Get blasted back in time by the boom of black powder cannons at the Colonial Heritage Festival where volunteers “bring history face-to-face” with colonial reenactments, historical demonstrations and food.
This authentic colonial village will be open to the public from July 4-6 from 9 a.m.-6 p.m. at the SCERA Park in Orem. Colonial Heritage Festival founder Greg Hardy said the festival gives people “a personal view of what it was like to live during the Revolutionary period.”
Forty-eight hours before the event, 150 volunteers from all over the country set up the village, which includes both a British and an American military encampment and a frontier area with around 60 booths demonstrating how to make brooms, pottery, clothing and bread. Once the village comes to life, guests can interact with the volunteers, learn about American history, witness black powder demonstrations and attend a realistic colonial children’s school.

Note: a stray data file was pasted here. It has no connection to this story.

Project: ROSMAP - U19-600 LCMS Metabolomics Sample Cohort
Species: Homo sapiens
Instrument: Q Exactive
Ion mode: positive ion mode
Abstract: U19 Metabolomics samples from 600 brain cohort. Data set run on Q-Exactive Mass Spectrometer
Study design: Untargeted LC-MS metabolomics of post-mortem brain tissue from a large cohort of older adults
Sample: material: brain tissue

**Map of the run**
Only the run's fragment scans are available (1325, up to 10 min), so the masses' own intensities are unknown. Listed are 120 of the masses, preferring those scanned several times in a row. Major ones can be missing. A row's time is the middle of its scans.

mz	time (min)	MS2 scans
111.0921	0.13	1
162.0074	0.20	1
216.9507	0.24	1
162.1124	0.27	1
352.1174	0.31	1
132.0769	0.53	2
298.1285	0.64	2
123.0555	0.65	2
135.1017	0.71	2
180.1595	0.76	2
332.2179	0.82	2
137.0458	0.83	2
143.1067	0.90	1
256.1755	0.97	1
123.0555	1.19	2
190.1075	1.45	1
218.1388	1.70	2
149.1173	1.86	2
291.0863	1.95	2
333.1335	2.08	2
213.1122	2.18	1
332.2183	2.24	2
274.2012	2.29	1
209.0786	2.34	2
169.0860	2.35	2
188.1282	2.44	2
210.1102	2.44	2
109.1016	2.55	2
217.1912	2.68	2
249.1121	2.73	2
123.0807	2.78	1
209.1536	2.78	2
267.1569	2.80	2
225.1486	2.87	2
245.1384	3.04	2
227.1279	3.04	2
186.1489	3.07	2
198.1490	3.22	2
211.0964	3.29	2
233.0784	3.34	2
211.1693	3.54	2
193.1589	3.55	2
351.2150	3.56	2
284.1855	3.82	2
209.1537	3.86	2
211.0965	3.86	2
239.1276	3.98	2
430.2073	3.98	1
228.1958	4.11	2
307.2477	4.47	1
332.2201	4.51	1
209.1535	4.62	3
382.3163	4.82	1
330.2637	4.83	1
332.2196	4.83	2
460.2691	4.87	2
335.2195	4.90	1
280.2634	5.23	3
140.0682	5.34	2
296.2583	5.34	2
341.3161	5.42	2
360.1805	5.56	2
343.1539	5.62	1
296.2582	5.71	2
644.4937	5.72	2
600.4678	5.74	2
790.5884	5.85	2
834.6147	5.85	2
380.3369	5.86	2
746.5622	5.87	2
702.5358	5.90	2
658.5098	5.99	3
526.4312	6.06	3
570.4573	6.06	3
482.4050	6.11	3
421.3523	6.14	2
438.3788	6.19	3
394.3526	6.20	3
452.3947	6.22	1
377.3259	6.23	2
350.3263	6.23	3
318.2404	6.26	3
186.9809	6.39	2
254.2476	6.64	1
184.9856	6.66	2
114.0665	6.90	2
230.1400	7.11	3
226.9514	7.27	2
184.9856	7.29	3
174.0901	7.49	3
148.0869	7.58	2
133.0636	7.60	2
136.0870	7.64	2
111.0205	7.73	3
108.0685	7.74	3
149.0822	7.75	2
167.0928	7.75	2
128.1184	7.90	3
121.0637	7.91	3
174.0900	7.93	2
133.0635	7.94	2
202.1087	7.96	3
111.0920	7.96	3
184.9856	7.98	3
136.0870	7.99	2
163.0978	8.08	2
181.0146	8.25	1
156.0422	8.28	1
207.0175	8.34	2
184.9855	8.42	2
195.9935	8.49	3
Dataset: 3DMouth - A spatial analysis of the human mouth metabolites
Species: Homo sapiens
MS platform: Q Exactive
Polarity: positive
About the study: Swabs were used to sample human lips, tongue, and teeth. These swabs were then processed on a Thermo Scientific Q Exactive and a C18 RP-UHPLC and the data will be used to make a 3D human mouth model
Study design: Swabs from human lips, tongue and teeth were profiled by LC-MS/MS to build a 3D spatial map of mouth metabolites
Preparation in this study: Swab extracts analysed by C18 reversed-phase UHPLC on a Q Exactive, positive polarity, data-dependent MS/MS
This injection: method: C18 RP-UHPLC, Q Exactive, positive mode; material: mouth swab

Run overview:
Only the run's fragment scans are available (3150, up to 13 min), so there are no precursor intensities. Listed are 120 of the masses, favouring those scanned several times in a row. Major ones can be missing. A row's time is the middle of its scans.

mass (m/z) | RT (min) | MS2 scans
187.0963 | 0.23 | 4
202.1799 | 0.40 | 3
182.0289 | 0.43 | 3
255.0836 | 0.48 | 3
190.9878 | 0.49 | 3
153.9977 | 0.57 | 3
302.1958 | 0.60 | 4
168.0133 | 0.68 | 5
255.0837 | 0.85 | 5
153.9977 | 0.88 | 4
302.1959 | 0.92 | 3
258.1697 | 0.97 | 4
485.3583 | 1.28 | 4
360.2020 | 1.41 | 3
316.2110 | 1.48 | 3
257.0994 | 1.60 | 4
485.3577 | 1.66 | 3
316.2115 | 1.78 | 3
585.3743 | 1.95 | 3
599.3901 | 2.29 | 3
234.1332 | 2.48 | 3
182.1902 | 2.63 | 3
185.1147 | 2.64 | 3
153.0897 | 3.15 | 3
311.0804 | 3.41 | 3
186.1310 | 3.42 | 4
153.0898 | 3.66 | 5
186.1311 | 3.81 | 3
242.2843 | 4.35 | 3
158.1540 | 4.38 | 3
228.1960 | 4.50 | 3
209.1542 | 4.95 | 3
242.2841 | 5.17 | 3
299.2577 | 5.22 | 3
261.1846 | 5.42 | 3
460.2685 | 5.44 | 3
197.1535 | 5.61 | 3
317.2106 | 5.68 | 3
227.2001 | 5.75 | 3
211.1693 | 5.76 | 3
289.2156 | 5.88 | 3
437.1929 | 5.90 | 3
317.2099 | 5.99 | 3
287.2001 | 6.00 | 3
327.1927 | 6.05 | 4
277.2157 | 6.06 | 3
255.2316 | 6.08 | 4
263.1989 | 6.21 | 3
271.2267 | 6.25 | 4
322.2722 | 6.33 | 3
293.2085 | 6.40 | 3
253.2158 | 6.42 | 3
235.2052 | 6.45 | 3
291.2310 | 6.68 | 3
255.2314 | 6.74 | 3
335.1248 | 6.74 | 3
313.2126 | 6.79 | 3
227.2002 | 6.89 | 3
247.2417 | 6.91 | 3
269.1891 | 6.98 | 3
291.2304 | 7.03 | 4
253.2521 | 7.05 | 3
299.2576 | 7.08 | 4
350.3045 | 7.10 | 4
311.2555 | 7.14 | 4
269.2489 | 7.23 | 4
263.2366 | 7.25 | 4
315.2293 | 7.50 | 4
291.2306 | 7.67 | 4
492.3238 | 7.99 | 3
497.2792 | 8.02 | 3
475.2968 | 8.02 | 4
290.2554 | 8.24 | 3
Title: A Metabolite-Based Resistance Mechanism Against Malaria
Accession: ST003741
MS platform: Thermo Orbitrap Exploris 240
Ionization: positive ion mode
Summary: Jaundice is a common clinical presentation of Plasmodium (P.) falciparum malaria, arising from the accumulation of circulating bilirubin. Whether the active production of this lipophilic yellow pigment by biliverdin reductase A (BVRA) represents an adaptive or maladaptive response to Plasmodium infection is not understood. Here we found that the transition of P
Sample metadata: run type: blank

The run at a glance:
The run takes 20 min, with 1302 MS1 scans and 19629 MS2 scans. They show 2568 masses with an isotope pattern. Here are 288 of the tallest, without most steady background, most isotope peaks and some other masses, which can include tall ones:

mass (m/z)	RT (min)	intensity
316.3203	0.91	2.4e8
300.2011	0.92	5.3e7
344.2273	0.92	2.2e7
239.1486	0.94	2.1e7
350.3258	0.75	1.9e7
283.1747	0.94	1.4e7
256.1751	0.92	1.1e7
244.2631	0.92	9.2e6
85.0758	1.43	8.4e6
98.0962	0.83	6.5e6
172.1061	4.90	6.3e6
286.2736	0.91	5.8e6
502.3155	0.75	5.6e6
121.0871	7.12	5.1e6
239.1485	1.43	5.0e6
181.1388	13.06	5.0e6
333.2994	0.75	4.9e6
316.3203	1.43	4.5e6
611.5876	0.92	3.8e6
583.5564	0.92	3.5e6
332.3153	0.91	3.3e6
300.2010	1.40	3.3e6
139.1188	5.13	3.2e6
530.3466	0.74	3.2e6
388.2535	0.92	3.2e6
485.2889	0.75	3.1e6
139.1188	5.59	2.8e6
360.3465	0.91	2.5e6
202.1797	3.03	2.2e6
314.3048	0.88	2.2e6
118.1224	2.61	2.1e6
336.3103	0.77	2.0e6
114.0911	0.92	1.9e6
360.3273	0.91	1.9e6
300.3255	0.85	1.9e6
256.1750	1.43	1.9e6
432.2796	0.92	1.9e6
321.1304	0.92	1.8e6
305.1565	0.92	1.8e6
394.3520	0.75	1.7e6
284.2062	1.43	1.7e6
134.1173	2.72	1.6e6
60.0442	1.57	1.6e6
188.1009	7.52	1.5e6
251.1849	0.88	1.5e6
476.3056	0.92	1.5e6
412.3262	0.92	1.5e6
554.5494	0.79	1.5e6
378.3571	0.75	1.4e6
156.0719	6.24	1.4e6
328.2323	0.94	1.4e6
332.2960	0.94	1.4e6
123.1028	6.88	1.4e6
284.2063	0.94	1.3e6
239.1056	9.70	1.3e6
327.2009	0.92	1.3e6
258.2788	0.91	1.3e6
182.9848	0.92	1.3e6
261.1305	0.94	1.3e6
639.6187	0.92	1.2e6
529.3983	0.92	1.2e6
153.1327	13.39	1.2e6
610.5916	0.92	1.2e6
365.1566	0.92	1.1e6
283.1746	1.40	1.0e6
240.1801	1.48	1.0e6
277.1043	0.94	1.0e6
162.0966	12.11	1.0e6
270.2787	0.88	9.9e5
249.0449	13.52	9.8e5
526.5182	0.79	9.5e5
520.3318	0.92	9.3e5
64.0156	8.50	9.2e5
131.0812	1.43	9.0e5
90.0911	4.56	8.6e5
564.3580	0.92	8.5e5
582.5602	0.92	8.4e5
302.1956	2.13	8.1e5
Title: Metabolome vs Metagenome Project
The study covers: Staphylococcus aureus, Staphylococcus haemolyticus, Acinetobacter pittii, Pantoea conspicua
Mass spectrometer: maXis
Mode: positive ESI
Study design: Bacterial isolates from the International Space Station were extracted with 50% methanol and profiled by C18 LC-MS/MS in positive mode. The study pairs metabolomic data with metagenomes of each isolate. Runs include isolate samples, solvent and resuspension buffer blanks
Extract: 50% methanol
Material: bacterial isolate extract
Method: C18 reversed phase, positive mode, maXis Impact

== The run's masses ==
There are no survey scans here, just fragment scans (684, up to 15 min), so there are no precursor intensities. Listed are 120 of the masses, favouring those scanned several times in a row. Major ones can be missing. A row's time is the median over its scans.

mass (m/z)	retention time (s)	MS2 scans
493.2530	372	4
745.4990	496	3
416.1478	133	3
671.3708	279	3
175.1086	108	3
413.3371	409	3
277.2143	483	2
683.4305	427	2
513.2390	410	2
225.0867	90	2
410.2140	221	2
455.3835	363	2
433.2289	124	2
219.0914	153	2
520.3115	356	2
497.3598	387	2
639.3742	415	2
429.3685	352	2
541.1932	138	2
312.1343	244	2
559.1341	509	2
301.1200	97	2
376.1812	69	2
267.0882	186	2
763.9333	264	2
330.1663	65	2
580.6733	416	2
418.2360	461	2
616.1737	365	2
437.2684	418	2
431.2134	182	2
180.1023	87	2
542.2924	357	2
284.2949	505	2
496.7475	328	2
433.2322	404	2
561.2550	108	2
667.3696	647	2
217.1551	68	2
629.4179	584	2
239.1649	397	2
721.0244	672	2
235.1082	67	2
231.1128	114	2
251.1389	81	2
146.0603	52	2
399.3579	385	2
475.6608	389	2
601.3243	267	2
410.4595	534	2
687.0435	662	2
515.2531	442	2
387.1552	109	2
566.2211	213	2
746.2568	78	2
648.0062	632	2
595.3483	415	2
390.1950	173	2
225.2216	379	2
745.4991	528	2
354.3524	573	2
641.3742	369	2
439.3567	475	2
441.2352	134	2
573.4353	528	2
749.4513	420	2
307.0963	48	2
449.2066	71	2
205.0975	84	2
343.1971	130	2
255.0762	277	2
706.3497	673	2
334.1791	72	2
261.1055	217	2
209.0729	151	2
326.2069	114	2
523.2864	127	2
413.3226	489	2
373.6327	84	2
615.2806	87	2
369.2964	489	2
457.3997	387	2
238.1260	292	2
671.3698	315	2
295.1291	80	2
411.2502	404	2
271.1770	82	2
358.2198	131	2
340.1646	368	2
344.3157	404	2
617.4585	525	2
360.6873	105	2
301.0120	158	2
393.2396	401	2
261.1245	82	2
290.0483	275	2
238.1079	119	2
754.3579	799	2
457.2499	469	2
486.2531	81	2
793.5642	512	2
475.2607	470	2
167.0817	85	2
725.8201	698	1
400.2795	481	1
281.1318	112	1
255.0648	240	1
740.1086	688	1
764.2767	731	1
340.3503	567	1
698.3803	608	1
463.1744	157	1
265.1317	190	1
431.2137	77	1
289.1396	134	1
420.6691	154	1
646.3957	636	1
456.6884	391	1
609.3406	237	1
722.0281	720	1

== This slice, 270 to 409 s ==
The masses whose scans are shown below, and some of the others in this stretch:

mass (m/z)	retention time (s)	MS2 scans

Chairperson Kim Gardner said people will “come away with a newfound love and appreciation for the people that have helped our country grow to what it is now and the sacrifices they made and the hard work that was put into it. We take so much for granted.”
Bre Cornell, a chairperson for the event, announced the new programming that will accompany this year’s many activities already available.
“History is not black and white as we’d like to believe,” Cornell said. “There are different views and different perspectives.”
These new programs will highlight different cultures and backgrounds in order to help attendees understand different perspectives of history. Visitors will also be able to speak and interact with actors portraying the Founding Fathers. Guests may even spot founder Greg Hardy portraying Benjamin Franklin.
And if that isn’t enough, this year’s guests can take part in an actual wedding. Meagan Pinales and Edward Burns, who got engaged last year at the festival, requested to come back to tie the knot. And none other than George Washington will officiate the ceremony. Guests can witness the nuptials and be a part of the old-fashioned celebration on July 5 at 2 p.m. in the American Camp.